“The Gringo’s Guide”
The Gringo’s Guide to Hispanics in the Workplace:
How to Avoid Mistakes that Undermine Profits and Lead to Lawsuits
Jacob M. Monty
Knowledge is power: Why you, the employer, need this book now.
“Many of the serious errors I have seen in my two decades representing employers with large Hispanic workforces have been perpetrated by good-hearted employers who did not acknowledge the unique background features, social norms and histories of their Latino workers.”
This book is informed by my 18 years of experience on the frontlines of Hispanic labor issues and litigation. It tells employers how to hire, treat and maintain their Hispanic workers—not only to keep within the law and keep managers from making costly mistakes, but also to harvest the great competitive advantages offered by Hispanic employees.
America is changing. A great wave of Latin American immigration—which rivals that from Europe in the late 19th and early 20th centuries—continues to alter the United States politically, socially and economically. That, coupled with higher Hispanic birth rates, leads the U.S. Census Bureau to predict that by 2050 Hispanics will account for nearly a third of our population. What is more, by 2050, one half of the U.S. workforce will be Hispanic.
For you, the employer, to stay on top of that wave—to remain competitive, retain good people and get the most out of them—you, too, need to change. To reap the many benefits of Hispanic power in the workplace—and to avoid legal hassles and costly litigation—the savvy employer has to learn how to listen to, talk to, and work with a wildly diverse U.S. Hispanic workforce, many with family and cultural issues that need special awareness to effectively mine their astounding productivity. This book—coupled with effective legal counsel—can help you do that and become even more successful.
If you’re not taking full advantage of the many benefits Hispanics bring to the workplace, you’re falling behind. Already many industries—from restaurants to dairy farming, from carpet installation to roofing—rely on Hispanics for knowledgeable and industrious workers. But Hispanics work well with their hearts and minds as well as their hands, and increasingly businesses depend on Hispanic managers, marketers and strategists to address a fast-growing Hispanic consumer market and buying power, both here and abroad.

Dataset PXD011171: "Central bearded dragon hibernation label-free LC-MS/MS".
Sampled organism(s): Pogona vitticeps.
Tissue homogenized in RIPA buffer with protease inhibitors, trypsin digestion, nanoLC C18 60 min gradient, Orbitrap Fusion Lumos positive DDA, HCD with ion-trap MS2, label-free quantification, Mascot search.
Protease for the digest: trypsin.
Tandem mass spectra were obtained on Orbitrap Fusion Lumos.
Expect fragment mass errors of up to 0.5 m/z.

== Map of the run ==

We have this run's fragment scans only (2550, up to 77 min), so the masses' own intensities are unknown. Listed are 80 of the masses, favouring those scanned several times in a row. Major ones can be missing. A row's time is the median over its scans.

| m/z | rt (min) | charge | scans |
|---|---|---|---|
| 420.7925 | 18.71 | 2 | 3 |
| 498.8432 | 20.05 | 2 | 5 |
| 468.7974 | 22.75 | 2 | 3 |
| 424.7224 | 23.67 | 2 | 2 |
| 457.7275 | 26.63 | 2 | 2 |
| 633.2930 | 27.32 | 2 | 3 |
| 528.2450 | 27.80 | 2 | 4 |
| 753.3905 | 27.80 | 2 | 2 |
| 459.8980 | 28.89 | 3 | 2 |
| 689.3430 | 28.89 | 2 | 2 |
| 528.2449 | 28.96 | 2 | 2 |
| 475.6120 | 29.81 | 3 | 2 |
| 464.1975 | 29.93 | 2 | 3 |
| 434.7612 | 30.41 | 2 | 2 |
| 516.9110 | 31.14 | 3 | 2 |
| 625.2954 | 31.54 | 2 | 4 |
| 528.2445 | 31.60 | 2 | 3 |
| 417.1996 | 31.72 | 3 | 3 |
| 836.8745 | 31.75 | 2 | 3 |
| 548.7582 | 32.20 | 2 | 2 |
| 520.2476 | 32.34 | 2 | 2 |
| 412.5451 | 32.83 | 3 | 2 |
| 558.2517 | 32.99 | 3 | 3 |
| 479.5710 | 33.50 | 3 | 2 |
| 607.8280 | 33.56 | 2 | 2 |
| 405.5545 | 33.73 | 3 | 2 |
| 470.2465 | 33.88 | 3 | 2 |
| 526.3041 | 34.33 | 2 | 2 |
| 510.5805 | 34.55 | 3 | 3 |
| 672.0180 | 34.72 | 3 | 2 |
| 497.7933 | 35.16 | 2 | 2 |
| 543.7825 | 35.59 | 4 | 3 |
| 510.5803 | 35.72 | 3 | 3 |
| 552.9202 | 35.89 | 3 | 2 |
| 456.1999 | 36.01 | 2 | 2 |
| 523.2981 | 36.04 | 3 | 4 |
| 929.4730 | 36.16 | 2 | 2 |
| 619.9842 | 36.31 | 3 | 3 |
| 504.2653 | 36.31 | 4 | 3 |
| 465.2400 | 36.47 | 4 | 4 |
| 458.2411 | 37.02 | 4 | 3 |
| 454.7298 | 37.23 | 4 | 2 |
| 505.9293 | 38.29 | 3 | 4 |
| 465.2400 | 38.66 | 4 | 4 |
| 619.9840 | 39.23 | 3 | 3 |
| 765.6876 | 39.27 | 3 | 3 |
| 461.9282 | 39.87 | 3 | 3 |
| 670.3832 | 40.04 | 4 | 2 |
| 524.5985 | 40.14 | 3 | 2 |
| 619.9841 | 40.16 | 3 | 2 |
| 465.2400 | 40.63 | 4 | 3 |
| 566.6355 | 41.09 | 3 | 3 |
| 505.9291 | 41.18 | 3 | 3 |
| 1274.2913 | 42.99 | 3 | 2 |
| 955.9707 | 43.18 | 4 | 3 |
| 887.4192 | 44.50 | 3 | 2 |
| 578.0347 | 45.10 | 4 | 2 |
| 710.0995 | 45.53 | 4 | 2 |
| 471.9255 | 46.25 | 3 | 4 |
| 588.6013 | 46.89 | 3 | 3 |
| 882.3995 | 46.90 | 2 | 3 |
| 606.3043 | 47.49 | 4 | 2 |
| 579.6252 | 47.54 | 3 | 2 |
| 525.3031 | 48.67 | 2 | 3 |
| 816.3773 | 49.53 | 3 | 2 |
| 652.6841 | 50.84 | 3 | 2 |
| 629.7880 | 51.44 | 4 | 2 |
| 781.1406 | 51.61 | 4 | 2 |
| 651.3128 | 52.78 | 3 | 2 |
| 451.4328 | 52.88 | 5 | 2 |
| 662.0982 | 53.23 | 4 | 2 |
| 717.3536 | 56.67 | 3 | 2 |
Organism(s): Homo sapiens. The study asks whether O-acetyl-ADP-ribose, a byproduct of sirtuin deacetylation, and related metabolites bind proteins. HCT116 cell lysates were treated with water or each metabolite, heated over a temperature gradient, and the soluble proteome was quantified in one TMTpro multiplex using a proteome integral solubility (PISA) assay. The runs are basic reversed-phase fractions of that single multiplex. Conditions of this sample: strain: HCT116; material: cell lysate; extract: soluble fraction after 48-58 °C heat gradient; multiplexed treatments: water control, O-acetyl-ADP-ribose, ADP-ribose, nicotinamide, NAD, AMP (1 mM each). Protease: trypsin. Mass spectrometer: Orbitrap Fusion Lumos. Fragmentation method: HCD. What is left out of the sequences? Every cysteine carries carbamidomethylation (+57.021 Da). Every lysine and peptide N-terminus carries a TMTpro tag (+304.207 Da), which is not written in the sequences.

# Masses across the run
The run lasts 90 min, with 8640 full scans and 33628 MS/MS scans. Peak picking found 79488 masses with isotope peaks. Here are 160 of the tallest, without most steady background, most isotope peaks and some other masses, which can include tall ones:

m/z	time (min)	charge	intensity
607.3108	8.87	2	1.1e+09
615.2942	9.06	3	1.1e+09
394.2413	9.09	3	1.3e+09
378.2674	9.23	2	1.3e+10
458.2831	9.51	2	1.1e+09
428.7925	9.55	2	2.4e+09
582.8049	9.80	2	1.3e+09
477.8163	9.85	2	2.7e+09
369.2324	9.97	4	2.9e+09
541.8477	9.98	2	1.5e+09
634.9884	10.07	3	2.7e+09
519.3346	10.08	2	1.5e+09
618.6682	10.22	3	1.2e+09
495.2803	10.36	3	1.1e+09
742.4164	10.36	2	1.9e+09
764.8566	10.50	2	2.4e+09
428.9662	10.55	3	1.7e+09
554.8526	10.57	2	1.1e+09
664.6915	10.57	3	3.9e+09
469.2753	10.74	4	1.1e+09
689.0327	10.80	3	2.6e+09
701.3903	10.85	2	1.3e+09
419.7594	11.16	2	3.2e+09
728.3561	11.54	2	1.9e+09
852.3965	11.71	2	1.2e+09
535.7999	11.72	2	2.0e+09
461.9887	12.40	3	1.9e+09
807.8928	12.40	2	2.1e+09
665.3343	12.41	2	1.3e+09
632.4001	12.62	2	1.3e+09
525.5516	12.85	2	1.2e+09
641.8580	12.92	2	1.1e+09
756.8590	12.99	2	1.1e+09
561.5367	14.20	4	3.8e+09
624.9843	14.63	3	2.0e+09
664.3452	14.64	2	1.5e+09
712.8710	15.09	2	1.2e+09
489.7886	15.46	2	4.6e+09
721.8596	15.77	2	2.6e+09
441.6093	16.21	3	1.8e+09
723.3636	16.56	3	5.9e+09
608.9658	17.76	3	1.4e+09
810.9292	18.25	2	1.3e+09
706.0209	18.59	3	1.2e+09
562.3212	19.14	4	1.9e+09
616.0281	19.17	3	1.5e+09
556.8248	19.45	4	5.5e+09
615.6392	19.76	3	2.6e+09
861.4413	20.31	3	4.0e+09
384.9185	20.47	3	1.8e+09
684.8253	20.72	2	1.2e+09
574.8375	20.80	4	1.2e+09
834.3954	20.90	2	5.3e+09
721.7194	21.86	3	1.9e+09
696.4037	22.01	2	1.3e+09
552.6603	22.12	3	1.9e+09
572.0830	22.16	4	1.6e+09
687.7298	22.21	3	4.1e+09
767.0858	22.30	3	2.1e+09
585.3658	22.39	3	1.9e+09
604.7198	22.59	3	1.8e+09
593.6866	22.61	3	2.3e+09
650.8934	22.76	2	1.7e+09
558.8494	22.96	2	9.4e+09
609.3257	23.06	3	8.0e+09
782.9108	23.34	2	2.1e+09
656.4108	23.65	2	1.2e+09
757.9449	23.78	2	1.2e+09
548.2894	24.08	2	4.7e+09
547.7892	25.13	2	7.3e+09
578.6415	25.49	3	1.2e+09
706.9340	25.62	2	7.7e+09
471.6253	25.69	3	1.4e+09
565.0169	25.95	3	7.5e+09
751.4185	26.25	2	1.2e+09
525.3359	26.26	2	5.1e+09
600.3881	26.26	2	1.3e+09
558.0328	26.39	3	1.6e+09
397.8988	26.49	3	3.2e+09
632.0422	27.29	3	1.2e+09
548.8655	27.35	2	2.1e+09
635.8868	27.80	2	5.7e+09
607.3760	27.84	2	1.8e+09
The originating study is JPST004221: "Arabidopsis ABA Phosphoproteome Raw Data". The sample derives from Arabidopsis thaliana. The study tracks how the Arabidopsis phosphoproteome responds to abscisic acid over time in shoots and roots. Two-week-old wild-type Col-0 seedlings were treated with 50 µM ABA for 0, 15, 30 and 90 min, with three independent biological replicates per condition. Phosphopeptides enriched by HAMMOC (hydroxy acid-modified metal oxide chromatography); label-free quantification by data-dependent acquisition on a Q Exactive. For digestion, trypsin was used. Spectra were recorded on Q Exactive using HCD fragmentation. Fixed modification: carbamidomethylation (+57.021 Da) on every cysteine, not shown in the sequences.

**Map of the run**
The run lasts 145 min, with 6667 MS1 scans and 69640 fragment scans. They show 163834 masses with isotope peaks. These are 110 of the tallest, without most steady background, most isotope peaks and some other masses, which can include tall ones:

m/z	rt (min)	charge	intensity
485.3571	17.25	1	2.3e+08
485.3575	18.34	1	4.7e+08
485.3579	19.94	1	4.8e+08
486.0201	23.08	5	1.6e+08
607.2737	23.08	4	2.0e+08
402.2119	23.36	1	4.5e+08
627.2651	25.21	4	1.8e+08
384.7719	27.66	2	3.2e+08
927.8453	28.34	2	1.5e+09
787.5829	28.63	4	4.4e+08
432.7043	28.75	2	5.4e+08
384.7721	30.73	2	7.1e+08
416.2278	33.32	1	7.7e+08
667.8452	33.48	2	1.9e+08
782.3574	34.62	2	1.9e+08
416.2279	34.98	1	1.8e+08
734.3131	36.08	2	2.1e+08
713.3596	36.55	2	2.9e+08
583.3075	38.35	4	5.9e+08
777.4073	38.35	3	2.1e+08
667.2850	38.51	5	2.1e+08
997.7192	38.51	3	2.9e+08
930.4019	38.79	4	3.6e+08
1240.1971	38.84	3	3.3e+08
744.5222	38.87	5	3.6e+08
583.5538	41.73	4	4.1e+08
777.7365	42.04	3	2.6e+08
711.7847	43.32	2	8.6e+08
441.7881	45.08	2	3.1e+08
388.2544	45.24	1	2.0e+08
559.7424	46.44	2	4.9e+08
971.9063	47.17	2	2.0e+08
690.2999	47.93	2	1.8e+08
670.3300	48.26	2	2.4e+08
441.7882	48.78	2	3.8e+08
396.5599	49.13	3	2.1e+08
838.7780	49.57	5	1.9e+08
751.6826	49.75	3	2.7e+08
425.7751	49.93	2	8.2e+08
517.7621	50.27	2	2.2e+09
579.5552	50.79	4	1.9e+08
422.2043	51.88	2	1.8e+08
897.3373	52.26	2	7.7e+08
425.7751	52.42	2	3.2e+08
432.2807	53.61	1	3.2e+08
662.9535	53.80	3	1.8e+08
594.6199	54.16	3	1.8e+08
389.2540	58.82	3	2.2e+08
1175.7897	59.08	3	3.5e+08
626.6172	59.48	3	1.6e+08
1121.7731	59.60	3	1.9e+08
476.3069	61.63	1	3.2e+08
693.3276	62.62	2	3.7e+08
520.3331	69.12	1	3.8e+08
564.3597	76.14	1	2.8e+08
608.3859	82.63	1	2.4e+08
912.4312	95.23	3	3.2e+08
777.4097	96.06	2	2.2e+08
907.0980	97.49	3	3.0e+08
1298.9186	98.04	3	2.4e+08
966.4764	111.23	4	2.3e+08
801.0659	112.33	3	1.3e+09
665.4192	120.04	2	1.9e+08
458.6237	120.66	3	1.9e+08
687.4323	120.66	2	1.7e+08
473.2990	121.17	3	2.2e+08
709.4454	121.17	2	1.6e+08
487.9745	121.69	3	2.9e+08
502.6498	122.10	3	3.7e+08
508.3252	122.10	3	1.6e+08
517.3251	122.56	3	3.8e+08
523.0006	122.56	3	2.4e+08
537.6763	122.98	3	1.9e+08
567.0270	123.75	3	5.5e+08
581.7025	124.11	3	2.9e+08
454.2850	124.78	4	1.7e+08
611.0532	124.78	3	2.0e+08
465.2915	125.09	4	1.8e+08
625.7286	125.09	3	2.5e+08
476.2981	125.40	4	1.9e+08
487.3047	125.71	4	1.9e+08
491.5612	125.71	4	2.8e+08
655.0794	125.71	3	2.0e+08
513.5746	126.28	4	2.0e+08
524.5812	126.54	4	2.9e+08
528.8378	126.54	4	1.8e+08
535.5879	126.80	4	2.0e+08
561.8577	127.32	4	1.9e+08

Hispanic employment in the U.S. has been growing at a 16 percent annual average over the past decade, and more than a third of total U.S. job growth belongs to Hispanic applicants. But this great influx of Hispanic workers—many who are new immigrants and temporary workers—has brought with it new realities for their employers. Immigration issues, safety concerns, differing workplace conventions, and cultural differences all can tax businesses hiring Hispanics. In addition, ever-increasing government regulation and scrutiny of the workplace—from ICE (Immigration and Customs Enforcement) to OSHA (Occupational Safety & Health Administration), the IRS and more—has complicated human resources functions for businesses. And being lax about the law has cost some employers plenty—from stiff government penalties to multimillion-dollar judgments in discrimination and harassment civil suits. Some businesses have even gone bankrupt as a result.
But forewarned is forearmed. In the following pages we strive to alert employers to some of the common missteps others have made in hiring Hispanics and to inform them of best practices to get the most out of their Hispanic workers. You’ll learn about:
- the value and benefits in employing Hispanic workers.
- the extent of Hispanics in the workforce.
- pitfalls and common mistakes that undermine worker morale, productivity and retention.
- risks involved—and how to avoid sanctions and lawsuits.
- methods to keep a legally compliant workplace.
- varied Hispanic cultures, the law in their home countries, and more.
However, just reading this book alone isn’t sufficient. The stakes are high—your very survival as a business could depend on doing the right thing at the right time. An ounce of prevention—that is, some competent legal advice upfront—could save you tons of costly legal cures down the road. Many of the serious errors I have seen in my years of representing employers with large Hispanic workforces have been perpetrated by good-hearted employers who did not acknowledge the unique background features, social norms and histories of their workers.
Nonetheless, the forecast for hiring Hispanics is bright. Our great melting pot is being fortified with a resilient and ambitious element—the Hispanic worker. The wise employer will recognize that and take advantage, to everyone’s benefit.
About the Author, Jacob Monty